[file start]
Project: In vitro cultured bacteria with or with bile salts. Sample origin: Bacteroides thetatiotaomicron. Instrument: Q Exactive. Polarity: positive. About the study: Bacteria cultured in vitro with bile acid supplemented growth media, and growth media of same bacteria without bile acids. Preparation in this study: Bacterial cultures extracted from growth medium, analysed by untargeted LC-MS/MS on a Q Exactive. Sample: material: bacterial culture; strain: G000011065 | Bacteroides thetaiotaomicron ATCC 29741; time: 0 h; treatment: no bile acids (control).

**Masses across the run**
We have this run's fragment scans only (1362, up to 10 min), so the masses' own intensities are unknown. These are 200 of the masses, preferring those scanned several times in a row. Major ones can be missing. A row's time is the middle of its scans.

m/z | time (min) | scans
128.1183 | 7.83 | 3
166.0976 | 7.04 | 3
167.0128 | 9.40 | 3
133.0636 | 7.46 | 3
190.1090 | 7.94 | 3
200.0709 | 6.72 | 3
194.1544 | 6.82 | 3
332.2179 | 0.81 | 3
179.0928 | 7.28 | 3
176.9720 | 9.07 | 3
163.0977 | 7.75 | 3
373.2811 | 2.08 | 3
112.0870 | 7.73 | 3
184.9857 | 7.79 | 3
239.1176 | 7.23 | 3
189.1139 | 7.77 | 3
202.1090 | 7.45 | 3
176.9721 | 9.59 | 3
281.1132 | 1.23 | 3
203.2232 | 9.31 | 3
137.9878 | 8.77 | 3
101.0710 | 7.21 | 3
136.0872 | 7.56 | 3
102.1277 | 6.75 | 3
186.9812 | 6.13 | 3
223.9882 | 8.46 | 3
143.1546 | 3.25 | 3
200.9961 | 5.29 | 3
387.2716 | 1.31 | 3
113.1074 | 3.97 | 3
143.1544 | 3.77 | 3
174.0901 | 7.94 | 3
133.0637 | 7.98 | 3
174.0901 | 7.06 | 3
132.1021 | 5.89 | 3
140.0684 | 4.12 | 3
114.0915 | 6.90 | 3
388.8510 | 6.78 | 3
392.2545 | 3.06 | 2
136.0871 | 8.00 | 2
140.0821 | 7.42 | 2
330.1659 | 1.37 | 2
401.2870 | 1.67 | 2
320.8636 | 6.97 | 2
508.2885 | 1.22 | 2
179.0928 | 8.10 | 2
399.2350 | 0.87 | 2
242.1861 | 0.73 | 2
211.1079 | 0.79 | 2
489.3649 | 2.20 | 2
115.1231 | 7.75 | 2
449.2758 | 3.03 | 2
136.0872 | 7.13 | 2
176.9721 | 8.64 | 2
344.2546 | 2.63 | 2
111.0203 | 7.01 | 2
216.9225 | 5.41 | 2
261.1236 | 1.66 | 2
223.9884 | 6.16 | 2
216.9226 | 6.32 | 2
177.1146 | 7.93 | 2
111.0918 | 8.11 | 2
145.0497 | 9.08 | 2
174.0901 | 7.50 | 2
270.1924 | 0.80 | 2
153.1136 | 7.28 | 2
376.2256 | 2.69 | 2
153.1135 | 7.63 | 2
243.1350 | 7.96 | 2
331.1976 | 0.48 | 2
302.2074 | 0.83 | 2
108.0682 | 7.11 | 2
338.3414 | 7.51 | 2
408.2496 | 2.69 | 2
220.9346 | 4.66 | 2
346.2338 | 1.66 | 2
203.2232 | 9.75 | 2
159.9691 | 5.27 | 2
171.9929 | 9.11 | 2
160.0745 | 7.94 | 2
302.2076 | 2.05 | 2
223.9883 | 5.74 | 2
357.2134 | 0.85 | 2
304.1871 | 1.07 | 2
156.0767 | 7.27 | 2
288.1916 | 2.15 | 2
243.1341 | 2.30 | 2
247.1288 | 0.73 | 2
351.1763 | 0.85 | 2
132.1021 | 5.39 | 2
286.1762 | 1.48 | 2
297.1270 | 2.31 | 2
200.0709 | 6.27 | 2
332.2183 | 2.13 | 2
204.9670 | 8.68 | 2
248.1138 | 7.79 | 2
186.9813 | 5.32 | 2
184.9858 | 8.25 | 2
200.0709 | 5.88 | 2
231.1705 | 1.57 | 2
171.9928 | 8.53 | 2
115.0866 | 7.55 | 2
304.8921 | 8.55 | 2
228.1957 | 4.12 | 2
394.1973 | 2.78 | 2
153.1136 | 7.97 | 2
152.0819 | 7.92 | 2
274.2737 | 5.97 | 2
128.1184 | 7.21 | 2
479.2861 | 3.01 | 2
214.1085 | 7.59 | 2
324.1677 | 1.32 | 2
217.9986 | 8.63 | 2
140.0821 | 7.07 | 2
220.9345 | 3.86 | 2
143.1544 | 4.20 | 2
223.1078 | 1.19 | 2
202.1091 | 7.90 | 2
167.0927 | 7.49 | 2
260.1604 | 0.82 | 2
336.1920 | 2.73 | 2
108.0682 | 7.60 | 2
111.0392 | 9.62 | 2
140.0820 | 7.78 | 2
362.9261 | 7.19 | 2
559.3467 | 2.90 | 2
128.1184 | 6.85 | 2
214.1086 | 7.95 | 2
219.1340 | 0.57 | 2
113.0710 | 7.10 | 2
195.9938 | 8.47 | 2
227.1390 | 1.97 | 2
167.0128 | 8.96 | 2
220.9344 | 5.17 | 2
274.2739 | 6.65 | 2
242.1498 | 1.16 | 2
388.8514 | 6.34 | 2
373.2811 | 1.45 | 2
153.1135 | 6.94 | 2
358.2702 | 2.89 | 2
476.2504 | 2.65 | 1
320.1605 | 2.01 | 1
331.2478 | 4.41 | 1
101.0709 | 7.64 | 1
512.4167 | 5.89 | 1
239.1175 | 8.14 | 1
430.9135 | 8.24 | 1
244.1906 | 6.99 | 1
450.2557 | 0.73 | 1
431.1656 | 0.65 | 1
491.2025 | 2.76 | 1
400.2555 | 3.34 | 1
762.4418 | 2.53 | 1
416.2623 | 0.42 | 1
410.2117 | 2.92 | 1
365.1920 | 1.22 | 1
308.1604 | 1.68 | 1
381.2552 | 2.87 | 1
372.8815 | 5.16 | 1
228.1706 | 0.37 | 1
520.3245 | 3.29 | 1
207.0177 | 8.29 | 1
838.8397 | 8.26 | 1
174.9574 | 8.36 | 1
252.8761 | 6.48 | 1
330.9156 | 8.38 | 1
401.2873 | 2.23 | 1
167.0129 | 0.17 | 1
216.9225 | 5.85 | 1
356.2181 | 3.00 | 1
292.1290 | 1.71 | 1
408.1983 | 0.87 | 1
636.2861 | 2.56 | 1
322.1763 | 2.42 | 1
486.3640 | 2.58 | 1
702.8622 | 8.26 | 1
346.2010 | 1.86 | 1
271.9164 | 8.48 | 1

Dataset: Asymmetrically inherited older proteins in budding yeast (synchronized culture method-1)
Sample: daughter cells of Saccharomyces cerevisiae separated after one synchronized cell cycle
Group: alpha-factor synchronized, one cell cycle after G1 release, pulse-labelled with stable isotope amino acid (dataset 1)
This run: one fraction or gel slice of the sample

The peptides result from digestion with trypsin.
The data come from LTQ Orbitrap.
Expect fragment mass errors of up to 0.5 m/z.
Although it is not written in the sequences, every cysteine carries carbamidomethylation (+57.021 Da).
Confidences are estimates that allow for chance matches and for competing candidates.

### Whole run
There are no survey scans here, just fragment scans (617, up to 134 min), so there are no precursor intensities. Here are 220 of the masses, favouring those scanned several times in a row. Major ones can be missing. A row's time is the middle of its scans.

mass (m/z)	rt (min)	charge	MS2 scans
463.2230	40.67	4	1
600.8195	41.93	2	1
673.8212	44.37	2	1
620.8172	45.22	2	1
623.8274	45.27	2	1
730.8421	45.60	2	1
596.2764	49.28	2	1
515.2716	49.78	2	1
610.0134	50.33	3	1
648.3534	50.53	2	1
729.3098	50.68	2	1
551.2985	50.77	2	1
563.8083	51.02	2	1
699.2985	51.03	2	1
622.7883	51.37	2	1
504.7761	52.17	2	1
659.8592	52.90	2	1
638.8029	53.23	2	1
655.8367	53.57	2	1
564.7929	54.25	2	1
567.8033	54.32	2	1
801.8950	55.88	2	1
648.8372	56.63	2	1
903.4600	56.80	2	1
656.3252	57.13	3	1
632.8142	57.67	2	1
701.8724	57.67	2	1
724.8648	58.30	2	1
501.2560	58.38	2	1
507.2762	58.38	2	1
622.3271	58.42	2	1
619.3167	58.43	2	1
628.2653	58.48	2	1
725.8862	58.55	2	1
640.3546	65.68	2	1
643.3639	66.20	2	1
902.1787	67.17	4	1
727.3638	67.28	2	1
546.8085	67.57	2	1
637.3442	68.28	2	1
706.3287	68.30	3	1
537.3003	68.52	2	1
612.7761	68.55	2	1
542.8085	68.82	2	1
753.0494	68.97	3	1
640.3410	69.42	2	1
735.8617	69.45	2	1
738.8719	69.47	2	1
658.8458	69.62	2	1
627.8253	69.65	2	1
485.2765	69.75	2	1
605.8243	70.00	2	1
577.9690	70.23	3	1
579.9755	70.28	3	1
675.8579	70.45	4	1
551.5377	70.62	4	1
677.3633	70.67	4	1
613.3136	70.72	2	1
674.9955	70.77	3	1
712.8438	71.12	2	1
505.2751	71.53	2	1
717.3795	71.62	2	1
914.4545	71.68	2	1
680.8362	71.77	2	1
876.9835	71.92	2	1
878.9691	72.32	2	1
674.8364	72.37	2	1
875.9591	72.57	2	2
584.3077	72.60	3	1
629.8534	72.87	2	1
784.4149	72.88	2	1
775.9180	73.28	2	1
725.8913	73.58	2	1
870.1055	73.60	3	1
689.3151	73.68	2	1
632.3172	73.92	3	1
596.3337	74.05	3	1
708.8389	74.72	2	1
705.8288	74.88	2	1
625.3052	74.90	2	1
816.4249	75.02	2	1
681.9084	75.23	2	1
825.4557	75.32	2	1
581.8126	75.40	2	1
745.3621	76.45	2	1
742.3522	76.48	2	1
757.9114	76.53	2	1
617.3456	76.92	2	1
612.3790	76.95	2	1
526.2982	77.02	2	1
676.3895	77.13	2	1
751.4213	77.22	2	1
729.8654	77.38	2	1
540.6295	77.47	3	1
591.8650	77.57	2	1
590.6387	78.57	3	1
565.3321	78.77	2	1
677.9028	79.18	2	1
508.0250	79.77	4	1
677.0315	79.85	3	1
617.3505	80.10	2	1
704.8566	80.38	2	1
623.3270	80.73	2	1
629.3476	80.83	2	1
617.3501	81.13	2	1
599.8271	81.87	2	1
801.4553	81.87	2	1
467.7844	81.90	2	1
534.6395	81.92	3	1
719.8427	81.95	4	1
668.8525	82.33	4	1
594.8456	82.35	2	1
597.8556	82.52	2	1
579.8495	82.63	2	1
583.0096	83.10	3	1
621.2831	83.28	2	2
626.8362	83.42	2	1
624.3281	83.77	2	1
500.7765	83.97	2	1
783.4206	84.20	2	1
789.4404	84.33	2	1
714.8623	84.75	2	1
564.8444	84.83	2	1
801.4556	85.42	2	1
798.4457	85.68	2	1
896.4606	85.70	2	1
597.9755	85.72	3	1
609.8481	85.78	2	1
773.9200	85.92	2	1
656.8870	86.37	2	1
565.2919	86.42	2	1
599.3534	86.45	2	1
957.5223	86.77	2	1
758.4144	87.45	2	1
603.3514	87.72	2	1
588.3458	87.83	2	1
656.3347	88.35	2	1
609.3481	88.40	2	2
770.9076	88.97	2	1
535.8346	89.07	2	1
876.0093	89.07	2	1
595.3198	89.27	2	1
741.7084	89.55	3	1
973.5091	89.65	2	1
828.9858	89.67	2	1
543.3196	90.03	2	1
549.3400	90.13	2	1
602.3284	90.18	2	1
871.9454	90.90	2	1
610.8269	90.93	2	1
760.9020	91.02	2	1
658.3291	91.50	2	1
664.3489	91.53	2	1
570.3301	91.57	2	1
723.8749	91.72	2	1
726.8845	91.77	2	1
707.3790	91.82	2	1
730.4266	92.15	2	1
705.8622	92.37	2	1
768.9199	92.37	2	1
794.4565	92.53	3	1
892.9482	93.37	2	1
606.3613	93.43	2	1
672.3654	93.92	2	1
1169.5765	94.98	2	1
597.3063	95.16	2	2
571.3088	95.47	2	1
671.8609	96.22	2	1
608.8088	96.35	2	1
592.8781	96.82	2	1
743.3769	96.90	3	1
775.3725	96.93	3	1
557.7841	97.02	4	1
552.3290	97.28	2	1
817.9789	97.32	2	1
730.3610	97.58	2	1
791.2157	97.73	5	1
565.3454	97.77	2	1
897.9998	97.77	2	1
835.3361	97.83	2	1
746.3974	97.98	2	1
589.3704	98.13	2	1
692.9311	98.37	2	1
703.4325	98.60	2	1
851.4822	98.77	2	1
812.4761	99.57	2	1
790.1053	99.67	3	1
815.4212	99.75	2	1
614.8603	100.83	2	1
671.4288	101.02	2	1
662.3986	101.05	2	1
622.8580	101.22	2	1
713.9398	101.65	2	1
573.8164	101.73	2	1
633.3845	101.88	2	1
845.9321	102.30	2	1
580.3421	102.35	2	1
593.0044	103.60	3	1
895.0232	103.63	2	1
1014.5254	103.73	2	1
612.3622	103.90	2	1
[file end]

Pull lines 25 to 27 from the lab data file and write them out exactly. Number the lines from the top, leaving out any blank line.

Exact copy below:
137.9878 | 8.77 | 3
101.0710 | 7.21 | 3
136.0872 | 7.56 | 3